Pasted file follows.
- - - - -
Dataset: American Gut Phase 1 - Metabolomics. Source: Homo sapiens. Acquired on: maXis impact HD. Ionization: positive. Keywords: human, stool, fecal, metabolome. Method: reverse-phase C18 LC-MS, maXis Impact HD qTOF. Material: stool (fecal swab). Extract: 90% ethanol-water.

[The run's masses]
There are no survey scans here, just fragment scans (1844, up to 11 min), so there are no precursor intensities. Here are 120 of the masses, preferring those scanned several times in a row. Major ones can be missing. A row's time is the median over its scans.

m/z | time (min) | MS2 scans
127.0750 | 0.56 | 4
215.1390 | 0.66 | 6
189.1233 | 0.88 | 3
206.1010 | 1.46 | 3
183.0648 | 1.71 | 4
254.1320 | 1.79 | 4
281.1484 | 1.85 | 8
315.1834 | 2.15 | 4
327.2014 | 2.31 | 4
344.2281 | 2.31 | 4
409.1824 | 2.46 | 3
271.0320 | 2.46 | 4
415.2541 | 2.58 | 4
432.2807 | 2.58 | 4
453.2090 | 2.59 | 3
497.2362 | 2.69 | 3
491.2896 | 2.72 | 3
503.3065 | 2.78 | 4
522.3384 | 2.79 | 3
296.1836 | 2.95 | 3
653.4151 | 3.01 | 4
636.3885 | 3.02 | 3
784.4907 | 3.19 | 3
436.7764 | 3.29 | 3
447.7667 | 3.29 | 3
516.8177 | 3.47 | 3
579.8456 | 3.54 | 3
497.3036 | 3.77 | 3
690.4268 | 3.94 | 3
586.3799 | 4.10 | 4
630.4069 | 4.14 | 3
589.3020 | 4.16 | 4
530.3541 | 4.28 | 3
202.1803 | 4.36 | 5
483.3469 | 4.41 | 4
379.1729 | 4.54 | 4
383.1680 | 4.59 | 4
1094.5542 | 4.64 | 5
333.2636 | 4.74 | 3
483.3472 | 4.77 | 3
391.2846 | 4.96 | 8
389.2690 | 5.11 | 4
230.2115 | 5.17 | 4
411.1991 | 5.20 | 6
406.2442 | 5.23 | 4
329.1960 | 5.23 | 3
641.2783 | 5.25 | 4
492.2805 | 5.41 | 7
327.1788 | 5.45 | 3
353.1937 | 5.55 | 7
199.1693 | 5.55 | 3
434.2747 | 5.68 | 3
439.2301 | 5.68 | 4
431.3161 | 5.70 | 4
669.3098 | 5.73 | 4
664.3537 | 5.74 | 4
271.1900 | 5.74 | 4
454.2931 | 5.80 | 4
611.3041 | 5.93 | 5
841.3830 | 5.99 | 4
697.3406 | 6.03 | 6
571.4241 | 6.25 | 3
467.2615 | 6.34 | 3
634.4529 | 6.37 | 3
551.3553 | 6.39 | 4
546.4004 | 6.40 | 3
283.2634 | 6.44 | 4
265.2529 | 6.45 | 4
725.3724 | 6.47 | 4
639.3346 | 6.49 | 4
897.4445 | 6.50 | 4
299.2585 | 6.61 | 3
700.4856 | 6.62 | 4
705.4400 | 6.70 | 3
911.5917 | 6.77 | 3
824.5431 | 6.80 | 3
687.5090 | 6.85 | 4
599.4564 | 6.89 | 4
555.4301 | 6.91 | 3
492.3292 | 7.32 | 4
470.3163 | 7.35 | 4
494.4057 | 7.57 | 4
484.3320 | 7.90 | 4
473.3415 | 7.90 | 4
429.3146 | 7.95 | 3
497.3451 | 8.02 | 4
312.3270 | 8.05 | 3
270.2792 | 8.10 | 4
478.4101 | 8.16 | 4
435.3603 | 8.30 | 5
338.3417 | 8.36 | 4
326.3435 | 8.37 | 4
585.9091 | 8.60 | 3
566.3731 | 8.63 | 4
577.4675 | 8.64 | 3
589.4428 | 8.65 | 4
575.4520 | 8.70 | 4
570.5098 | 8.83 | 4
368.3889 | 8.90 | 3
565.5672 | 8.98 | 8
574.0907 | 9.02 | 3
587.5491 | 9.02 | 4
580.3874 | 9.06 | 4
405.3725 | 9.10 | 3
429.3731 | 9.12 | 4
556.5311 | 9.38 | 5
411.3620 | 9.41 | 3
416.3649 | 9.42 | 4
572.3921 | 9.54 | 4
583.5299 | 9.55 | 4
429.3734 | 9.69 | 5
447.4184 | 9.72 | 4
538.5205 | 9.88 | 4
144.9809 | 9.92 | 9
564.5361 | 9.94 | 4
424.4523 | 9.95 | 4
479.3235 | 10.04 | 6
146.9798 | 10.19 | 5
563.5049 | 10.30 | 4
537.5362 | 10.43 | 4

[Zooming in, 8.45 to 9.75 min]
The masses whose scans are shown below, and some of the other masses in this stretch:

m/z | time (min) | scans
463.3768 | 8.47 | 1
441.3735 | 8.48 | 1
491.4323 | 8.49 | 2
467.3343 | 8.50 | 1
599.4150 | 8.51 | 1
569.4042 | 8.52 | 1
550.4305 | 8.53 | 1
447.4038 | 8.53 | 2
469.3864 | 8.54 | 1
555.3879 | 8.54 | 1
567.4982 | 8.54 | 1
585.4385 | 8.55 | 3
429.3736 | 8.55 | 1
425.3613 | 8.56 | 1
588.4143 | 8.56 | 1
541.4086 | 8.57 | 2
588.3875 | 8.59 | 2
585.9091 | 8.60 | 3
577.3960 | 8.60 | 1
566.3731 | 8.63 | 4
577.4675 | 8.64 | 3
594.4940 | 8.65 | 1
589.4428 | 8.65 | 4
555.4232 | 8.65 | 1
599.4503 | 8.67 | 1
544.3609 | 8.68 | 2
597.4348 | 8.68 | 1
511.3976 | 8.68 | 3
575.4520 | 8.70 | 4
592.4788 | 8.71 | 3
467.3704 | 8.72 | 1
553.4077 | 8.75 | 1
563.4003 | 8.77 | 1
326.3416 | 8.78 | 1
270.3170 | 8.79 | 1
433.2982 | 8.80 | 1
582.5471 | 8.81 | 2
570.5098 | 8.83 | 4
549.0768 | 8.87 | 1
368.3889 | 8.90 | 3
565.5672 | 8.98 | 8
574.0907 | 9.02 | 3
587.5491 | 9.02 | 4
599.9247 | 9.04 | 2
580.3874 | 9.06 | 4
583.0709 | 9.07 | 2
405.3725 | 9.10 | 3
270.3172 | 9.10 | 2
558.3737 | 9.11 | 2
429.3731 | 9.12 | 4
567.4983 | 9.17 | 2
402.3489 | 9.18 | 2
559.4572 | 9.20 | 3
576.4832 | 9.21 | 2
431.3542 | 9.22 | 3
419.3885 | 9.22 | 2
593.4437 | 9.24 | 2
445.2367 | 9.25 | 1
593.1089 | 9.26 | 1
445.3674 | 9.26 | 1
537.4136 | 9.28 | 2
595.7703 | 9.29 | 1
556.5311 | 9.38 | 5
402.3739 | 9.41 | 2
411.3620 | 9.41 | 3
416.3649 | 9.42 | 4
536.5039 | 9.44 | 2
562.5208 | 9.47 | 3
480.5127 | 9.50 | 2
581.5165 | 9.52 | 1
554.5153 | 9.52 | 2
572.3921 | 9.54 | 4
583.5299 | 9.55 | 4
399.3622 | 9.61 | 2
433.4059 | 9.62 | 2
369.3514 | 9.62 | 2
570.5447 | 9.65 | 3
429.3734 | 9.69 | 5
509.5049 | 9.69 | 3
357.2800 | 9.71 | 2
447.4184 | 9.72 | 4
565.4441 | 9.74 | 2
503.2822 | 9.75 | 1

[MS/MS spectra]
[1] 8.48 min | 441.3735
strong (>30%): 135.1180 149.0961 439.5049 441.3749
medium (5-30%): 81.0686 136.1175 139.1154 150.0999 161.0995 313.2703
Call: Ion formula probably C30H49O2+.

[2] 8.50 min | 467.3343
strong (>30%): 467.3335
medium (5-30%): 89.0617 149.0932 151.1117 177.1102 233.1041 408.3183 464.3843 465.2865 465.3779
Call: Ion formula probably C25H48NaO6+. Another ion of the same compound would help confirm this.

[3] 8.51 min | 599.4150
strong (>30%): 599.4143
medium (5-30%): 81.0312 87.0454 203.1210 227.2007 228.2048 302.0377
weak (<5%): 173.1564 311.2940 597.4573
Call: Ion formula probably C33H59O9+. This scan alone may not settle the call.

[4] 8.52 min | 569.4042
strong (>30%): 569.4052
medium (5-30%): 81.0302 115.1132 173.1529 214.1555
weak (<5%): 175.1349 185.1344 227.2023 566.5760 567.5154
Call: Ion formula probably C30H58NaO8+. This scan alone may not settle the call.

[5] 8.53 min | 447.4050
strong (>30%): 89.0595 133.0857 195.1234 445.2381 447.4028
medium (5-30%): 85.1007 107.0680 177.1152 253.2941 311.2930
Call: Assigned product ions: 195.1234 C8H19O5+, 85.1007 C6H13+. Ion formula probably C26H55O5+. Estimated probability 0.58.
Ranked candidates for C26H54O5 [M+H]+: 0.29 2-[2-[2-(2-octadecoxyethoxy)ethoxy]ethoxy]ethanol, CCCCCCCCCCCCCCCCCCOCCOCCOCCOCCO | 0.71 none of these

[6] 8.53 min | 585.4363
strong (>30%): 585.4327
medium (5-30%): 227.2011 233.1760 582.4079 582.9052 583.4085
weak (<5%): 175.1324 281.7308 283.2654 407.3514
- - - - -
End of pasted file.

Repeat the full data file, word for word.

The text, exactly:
Dataset: American Gut Phase 1 - Metabolomics. Source: Homo sapiens. Acquired on: maXis impact HD. Ionization: positive. Keywords: human, stool, fecal, metabolome. Method: reverse-phase C18 LC-MS, maXis Impact HD qTOF. Material: stool (fecal swab). Extract: 90% ethanol-water.

[The run's masses]
There are no survey scans here, just fragment scans (1844, up to 11 min), so there are no precursor intensities. Here are 120 of the masses, preferring those scanned several times in a row. Major ones can be missing. A row's time is the median over its scans.

m/z | time (min) | MS2 scans
127.0750 | 0.56 | 4
215.1390 | 0.66 | 6
189.1233 | 0.88 | 3
206.1010 | 1.46 | 3
183.0648 | 1.71 | 4
254.1320 | 1.79 | 4
281.1484 | 1.85 | 8
315.1834 | 2.15 | 4
327.2014 | 2.31 | 4
344.2281 | 2.31 | 4
409.1824 | 2.46 | 3
271.0320 | 2.46 | 4
415.2541 | 2.58 | 4
432.2807 | 2.58 | 4
453.2090 | 2.59 | 3
497.2362 | 2.69 | 3
491.2896 | 2.72 | 3
503.3065 | 2.78 | 4
522.3384 | 2.79 | 3
296.1836 | 2.95 | 3
653.4151 | 3.01 | 4
636.3885 | 3.02 | 3
784.4907 | 3.19 | 3
436.7764 | 3.29 | 3
447.7667 | 3.29 | 3
516.8177 | 3.47 | 3
579.8456 | 3.54 | 3
497.3036 | 3.77 | 3
690.4268 | 3.94 | 3
586.3799 | 4.10 | 4
630.4069 | 4.14 | 3
589.3020 | 4.16 | 4
530.3541 | 4.28 | 3
202.1803 | 4.36 | 5
483.3469 | 4.41 | 4
379.1729 | 4.54 | 4
383.1680 | 4.59 | 4
1094.5542 | 4.64 | 5
333.2636 | 4.74 | 3
483.3472 | 4.77 | 3
391.2846 | 4.96 | 8
389.2690 | 5.11 | 4
230.2115 | 5.17 | 4
411.1991 | 5.20 | 6
406.2442 | 5.23 | 4
329.1960 | 5.23 | 3
641.2783 | 5.25 | 4
492.2805 | 5.41 | 7
327.1788 | 5.45 | 3
353.1937 | 5.55 | 7
199.1693 | 5.55 | 3
434.2747 | 5.68 | 3
439.2301 | 5.68 | 4
431.3161 | 5.70 | 4
669.3098 | 5.73 | 4
664.3537 | 5.74 | 4
271.1900 | 5.74 | 4
454.2931 | 5.80 | 4
611.3041 | 5.93 | 5
841.3830 | 5.99 | 4
697.3406 | 6.03 | 6
571.4241 | 6.25 | 3
467.2615 | 6.34 | 3
634.4529 | 6.37 | 3
551.3553 | 6.39 | 4
546.4004 | 6.40 | 3
283.2634 | 6.44 | 4
265.2529 | 6.45 | 4
725.3724 | 6.47 | 4
639.3346 | 6.49 | 4
897.4445 | 6.50 | 4
299.2585 | 6.61 | 3
700.4856 | 6.62 | 4
705.4400 | 6.70 | 3
911.5917 | 6.77 | 3
824.5431 | 6.80 | 3
687.5090 | 6.85 | 4
599.4564 | 6.89 | 4
555.4301 | 6.91 | 3
492.3292 | 7.32 | 4
470.3163 | 7.35 | 4
494.4057 | 7.57 | 4
484.3320 | 7.90 | 4
473.3415 | 7.90 | 4
429.3146 | 7.95 | 3
497.3451 | 8.02 | 4
312.3270 | 8.05 | 3
270.2792 | 8.10 | 4
478.4101 | 8.16 | 4
435.3603 | 8.30 | 5
338.3417 | 8.36 | 4
326.3435 | 8.37 | 4
585.9091 | 8.60 | 3
566.3731 | 8.63 | 4
577.4675 | 8.64 | 3
589.4428 | 8.65 | 4
575.4520 | 8.70 | 4
570.5098 | 8.83 | 4
368.3889 | 8.90 | 3
565.5672 | 8.98 | 8
574.0907 | 9.02 | 3
587.5491 | 9.02 | 4
580.3874 | 9.06 | 4
405.3725 | 9.10 | 3
429.3731 | 9.12 | 4
556.5311 | 9.38 | 5
411.3620 | 9.41 | 3
416.3649 | 9.42 | 4
572.3921 | 9.54 | 4
583.5299 | 9.55 | 4
429.3734 | 9.69 | 5
447.4184 | 9.72 | 4
538.5205 | 9.88 | 4
144.9809 | 9.92 | 9
564.5361 | 9.94 | 4
424.4523 | 9.95 | 4
479.3235 | 10.04 | 6
146.9798 | 10.19 | 5
563.5049 | 10.30 | 4
537.5362 | 10.43 | 4

[Zooming in, 8.45 to 9.75 min]
The masses whose scans are shown below, and some of the other masses in this stretch:

m/z | time (min) | scans
463.3768 | 8.47 | 1
441.3735 | 8.48 | 1
491.4323 | 8.49 | 2
467.3343 | 8.50 | 1
599.4150 | 8.51 | 1
569.4042 | 8.52 | 1
550.4305 | 8.53 | 1
447.4038 | 8.53 | 2
469.3864 | 8.54 | 1
555.3879 | 8.54 | 1
567.4982 | 8.54 | 1
585.4385 | 8.55 | 3
429.3736 | 8.55 | 1
425.3613 | 8.56 | 1
588.4143 | 8.56 | 1
541.4086 | 8.57 | 2
588.3875 | 8.59 | 2
585.9091 | 8.60 | 3
577.3960 | 8.60 | 1
566.3731 | 8.63 | 4
577.4675 | 8.64 | 3
594.4940 | 8.65 | 1
589.4428 | 8.65 | 4
555.4232 | 8.65 | 1
599.4503 | 8.67 | 1
544.3609 | 8.68 | 2
597.4348 | 8.68 | 1
511.3976 | 8.68 | 3
575.4520 | 8.70 | 4
592.4788 | 8.71 | 3
467.3704 | 8.72 | 1
553.4077 | 8.75 | 1
563.4003 | 8.77 | 1
326.3416 | 8.78 | 1
270.3170 | 8.79 | 1
433.2982 | 8.80 | 1
582.5471 | 8.81 | 2
570.5098 | 8.83 | 4
549.0768 | 8.87 | 1
368.3889 | 8.90 | 3
565.5672 | 8.98 | 8
574.0907 | 9.02 | 3
587.5491 | 9.02 | 4
599.9247 | 9.04 | 2
580.3874 | 9.06 | 4
583.0709 | 9.07 | 2
405.3725 | 9.10 | 3
270.3172 | 9.10 | 2
558.3737 | 9.11 | 2
429.3731 | 9.12 | 4
567.4983 | 9.17 | 2
402.3489 | 9.18 | 2
559.4572 | 9.20 | 3
576.4832 | 9.21 | 2
431.3542 | 9.22 | 3
419.3885 | 9.22 | 2
593.4437 | 9.24 | 2
445.2367 | 9.25 | 1
593.1089 | 9.26 | 1
445.3674 | 9.26 | 1
537.4136 | 9.28 | 2
595.7703 | 9.29 | 1
556.5311 | 9.38 | 5
402.3739 | 9.41 | 2
411.3620 | 9.41 | 3
416.3649 | 9.42 | 4
536.5039 | 9.44 | 2
562.5208 | 9.47 | 3
480.5127 | 9.50 | 2
581.5165 | 9.52 | 1
554.5153 | 9.52 | 2
572.3921 | 9.54 | 4
583.5299 | 9.55 | 4
399.3622 | 9.61 | 2
433.4059 | 9.62 | 2
369.3514 | 9.62 | 2
570.5447 | 9.65 | 3
429.3734 | 9.69 | 5
509.5049 | 9.69 | 3
357.2800 | 9.71 | 2
447.4184 | 9.72 | 4
565.4441 | 9.74 | 2
503.2822 | 9.75 | 1

[MS/MS spectra]
[1] 8.48 min | 441.3735
strong (>30%): 135.1180 149.0961 439.5049 441.3749
medium (5-30%): 81.0686 136.1175 139.1154 150.0999 161.0995 313.2703
Call: Ion formula probably C30H49O2+.

[2] 8.50 min | 467.3343
strong (>30%): 467.3335
medium (5-30%): 89.0617 149.0932 151.1117 177.1102 233.1041 408.3183 464.3843 465.2865 465.3779
Call: Ion formula probably C25H48NaO6+. Another ion of the same compound would help confirm this.

[3] 8.51 min | 599.4150
strong (>30%): 599.4143
medium (5-30%): 81.0312 87.0454 203.1210 227.2007 228.2048 302.0377
weak (<5%): 173.1564 311.2940 597.4573
Call: Ion formula probably C33H59O9+. This scan alone may not settle the call.

[4] 8.52 min | 569.4042
strong (>30%): 569.4052
medium (5-30%): 81.0302 115.1132 173.1529 214.1555
weak (<5%): 175.1349 185.1344 227.2023 566.5760 567.5154
Call: Ion formula probably C30H58NaO8+. This scan alone may not settle the call.

[5] 8.53 min | 447.4050
strong (>30%): 89.0595 133.0857 195.1234 445.2381 447.4028
medium (5-30%): 85.1007 107.0680 177.1152 253.2941 311.2930
Call: Assigned product ions: 195.1234 C8H19O5+, 85.1007 C6H13+. Ion formula probably C26H55O5+. Estimated probability 0.58.
Ranked candidates for C26H54O5 [M+H]+: 0.29 2-[2-[2-(2-octadecoxyethoxy)ethoxy]ethoxy]ethanol, CCCCCCCCCCCCCCCCCCOCCOCCOCCOCCO | 0.71 none of these

[6] 8.53 min | 585.4363
strong (>30%): 585.4327
medium (5-30%): 227.2011 233.1760 582.4079 582.9052 583.4085
weak (<5%): 175.1324 281.7308 283.2654 407.3514